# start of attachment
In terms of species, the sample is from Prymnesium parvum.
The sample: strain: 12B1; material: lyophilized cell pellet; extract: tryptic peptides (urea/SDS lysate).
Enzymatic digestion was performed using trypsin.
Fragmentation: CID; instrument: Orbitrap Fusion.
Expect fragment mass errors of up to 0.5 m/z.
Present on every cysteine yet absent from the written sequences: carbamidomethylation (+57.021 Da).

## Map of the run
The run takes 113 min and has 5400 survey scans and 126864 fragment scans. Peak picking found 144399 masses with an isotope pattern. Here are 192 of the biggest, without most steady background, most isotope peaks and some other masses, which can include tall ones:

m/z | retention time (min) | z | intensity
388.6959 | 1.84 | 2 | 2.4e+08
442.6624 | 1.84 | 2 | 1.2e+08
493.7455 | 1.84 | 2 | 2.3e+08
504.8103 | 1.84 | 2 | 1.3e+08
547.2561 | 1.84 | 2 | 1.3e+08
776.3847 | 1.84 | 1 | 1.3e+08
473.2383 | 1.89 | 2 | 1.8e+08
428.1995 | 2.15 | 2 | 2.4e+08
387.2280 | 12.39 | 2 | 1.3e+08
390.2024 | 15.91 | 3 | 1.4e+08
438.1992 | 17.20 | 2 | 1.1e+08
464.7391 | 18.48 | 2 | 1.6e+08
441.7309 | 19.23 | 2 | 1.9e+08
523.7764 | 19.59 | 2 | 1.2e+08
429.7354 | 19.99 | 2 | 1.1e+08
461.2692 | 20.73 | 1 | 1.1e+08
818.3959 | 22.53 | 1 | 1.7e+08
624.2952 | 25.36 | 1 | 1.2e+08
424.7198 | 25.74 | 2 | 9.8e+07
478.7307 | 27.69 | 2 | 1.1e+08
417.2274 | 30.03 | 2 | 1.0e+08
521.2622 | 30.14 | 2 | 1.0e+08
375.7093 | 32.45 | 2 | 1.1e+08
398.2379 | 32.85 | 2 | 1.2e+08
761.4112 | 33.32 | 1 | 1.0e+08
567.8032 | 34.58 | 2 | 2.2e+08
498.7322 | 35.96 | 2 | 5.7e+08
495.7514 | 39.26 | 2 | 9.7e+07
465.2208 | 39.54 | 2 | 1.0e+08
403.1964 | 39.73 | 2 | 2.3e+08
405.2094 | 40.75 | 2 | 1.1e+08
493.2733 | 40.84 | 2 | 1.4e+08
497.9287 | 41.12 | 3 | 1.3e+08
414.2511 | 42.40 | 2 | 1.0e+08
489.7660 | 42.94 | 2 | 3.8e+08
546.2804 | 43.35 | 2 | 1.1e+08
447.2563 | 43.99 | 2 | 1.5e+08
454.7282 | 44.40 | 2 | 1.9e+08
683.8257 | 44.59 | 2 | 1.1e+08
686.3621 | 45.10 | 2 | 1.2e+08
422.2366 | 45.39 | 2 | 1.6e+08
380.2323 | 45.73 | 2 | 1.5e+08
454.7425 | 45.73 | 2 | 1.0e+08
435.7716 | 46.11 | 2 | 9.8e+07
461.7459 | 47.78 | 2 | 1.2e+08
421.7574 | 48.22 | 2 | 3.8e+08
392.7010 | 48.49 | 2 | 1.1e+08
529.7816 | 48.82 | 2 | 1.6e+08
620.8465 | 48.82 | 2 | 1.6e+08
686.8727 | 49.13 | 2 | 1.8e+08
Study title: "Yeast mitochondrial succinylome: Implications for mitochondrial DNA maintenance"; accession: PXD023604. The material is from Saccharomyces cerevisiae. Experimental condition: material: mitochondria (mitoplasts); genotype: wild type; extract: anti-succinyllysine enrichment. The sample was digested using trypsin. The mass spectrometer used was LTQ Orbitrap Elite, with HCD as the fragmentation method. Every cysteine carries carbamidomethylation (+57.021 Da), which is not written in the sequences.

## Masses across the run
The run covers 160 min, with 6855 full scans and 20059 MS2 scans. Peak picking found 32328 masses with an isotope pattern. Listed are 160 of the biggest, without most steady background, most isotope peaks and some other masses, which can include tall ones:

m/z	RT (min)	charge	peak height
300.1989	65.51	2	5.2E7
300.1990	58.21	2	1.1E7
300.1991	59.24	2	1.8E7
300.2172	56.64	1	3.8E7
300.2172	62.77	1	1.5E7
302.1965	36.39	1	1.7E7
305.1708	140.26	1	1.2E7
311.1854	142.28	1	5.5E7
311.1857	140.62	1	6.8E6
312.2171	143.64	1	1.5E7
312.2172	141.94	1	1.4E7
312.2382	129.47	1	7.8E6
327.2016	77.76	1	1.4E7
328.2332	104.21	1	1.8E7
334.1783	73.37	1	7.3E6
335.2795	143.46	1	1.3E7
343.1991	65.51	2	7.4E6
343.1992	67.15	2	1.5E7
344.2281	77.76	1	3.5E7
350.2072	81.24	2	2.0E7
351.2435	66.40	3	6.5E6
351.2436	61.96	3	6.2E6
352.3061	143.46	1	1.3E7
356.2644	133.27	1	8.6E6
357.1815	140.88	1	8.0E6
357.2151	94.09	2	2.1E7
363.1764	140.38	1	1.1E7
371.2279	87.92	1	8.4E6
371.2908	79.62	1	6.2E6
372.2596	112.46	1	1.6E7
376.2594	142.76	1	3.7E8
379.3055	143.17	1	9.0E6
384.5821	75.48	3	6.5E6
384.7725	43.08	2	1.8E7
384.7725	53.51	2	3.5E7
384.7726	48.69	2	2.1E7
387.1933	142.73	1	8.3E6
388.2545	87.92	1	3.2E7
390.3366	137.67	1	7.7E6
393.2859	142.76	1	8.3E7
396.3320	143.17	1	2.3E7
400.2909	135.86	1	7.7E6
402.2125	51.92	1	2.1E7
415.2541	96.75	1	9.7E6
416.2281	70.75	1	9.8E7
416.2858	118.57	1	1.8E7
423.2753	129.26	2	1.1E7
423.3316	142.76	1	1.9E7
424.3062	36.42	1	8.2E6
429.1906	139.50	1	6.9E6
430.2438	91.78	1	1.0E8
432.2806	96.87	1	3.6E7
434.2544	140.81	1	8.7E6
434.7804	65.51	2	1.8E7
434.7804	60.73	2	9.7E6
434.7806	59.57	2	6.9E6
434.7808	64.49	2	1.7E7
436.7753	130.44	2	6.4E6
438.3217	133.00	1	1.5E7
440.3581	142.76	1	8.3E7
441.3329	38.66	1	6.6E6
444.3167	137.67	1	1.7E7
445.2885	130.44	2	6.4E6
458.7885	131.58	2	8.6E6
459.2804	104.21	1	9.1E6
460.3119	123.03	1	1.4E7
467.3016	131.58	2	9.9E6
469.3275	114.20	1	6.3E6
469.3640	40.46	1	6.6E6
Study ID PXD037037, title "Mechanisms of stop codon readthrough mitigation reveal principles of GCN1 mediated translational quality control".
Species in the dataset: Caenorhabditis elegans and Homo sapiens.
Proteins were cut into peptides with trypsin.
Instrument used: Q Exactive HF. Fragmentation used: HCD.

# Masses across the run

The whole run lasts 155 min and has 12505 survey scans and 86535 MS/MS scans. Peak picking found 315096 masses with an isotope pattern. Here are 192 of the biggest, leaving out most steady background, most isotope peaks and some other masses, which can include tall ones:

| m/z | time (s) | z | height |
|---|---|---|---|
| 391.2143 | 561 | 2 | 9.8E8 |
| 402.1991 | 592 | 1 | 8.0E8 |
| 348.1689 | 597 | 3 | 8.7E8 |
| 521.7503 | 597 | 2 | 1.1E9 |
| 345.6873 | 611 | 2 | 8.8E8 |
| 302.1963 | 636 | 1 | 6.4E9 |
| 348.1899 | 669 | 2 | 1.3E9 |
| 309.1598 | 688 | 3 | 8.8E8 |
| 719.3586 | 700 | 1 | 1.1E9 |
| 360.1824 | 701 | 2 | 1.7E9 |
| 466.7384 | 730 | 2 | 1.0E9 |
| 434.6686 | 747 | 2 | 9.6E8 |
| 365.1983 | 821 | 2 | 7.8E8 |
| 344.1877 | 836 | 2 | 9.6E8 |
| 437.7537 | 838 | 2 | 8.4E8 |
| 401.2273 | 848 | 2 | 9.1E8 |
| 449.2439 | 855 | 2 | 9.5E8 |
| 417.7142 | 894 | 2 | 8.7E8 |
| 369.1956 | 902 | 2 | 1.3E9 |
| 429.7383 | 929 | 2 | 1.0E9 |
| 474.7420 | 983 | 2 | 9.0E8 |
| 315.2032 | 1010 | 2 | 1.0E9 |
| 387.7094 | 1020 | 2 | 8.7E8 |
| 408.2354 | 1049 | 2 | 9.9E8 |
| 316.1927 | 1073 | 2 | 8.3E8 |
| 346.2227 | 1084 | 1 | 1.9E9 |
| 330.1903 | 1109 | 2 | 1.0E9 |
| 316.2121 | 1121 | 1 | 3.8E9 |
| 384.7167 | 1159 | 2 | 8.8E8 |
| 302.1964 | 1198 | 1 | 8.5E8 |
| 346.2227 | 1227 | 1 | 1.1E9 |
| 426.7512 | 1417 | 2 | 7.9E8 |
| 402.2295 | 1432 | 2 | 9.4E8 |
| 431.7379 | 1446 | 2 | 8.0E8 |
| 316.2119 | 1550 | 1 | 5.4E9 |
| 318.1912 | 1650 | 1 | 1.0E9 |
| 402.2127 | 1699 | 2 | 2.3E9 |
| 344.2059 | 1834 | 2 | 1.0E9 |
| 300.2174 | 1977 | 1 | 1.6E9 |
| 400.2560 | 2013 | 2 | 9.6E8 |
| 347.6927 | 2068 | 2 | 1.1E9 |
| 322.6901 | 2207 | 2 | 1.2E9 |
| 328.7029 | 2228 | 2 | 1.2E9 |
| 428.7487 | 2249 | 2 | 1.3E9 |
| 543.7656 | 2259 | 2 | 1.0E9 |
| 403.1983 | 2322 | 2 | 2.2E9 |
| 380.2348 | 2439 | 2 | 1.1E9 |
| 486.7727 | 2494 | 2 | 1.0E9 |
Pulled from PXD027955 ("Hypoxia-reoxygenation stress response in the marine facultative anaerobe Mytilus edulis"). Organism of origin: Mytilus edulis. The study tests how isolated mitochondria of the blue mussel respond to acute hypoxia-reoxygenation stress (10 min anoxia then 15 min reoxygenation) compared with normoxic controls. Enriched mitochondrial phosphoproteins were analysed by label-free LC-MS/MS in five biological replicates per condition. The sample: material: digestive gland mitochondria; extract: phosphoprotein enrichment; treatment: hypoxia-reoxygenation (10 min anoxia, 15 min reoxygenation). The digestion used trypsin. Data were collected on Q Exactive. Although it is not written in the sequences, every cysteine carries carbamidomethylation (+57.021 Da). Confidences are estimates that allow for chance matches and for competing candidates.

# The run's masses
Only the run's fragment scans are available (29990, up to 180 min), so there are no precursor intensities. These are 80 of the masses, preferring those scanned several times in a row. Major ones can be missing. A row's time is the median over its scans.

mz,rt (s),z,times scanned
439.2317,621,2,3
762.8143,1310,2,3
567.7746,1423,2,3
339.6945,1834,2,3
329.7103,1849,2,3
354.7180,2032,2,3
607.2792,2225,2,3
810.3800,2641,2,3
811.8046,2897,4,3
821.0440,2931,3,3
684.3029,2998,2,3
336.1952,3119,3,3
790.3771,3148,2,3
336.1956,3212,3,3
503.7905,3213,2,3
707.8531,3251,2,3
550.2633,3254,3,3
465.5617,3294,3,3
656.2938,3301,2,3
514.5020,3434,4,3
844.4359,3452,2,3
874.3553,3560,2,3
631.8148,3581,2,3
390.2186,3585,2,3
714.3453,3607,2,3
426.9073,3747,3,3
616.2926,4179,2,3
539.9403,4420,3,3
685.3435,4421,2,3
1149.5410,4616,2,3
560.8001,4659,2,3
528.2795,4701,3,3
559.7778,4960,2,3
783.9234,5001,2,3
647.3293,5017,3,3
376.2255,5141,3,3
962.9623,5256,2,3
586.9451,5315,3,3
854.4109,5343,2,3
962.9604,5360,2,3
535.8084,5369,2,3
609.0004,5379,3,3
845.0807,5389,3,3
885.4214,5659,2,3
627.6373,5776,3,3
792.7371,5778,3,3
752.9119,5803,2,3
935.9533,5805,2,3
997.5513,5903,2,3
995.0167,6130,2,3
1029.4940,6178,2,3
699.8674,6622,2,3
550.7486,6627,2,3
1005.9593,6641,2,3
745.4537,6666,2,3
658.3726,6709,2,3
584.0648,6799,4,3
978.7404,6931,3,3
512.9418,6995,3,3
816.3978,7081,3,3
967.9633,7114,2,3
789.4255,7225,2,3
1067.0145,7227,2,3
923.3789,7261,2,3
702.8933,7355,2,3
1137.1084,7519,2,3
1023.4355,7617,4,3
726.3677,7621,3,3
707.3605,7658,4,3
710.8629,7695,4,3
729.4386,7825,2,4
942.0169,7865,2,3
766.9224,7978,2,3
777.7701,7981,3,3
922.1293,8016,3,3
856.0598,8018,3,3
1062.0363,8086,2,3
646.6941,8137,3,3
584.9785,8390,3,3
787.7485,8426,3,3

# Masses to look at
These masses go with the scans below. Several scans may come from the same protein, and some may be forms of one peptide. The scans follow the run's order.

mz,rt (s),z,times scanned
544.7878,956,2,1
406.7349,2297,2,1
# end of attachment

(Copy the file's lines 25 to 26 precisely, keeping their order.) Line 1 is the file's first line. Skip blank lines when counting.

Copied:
461.2692 | 20.73 | 1 | 1.1e+08
818.3959 | 22.53 | 1 | 1.7e+08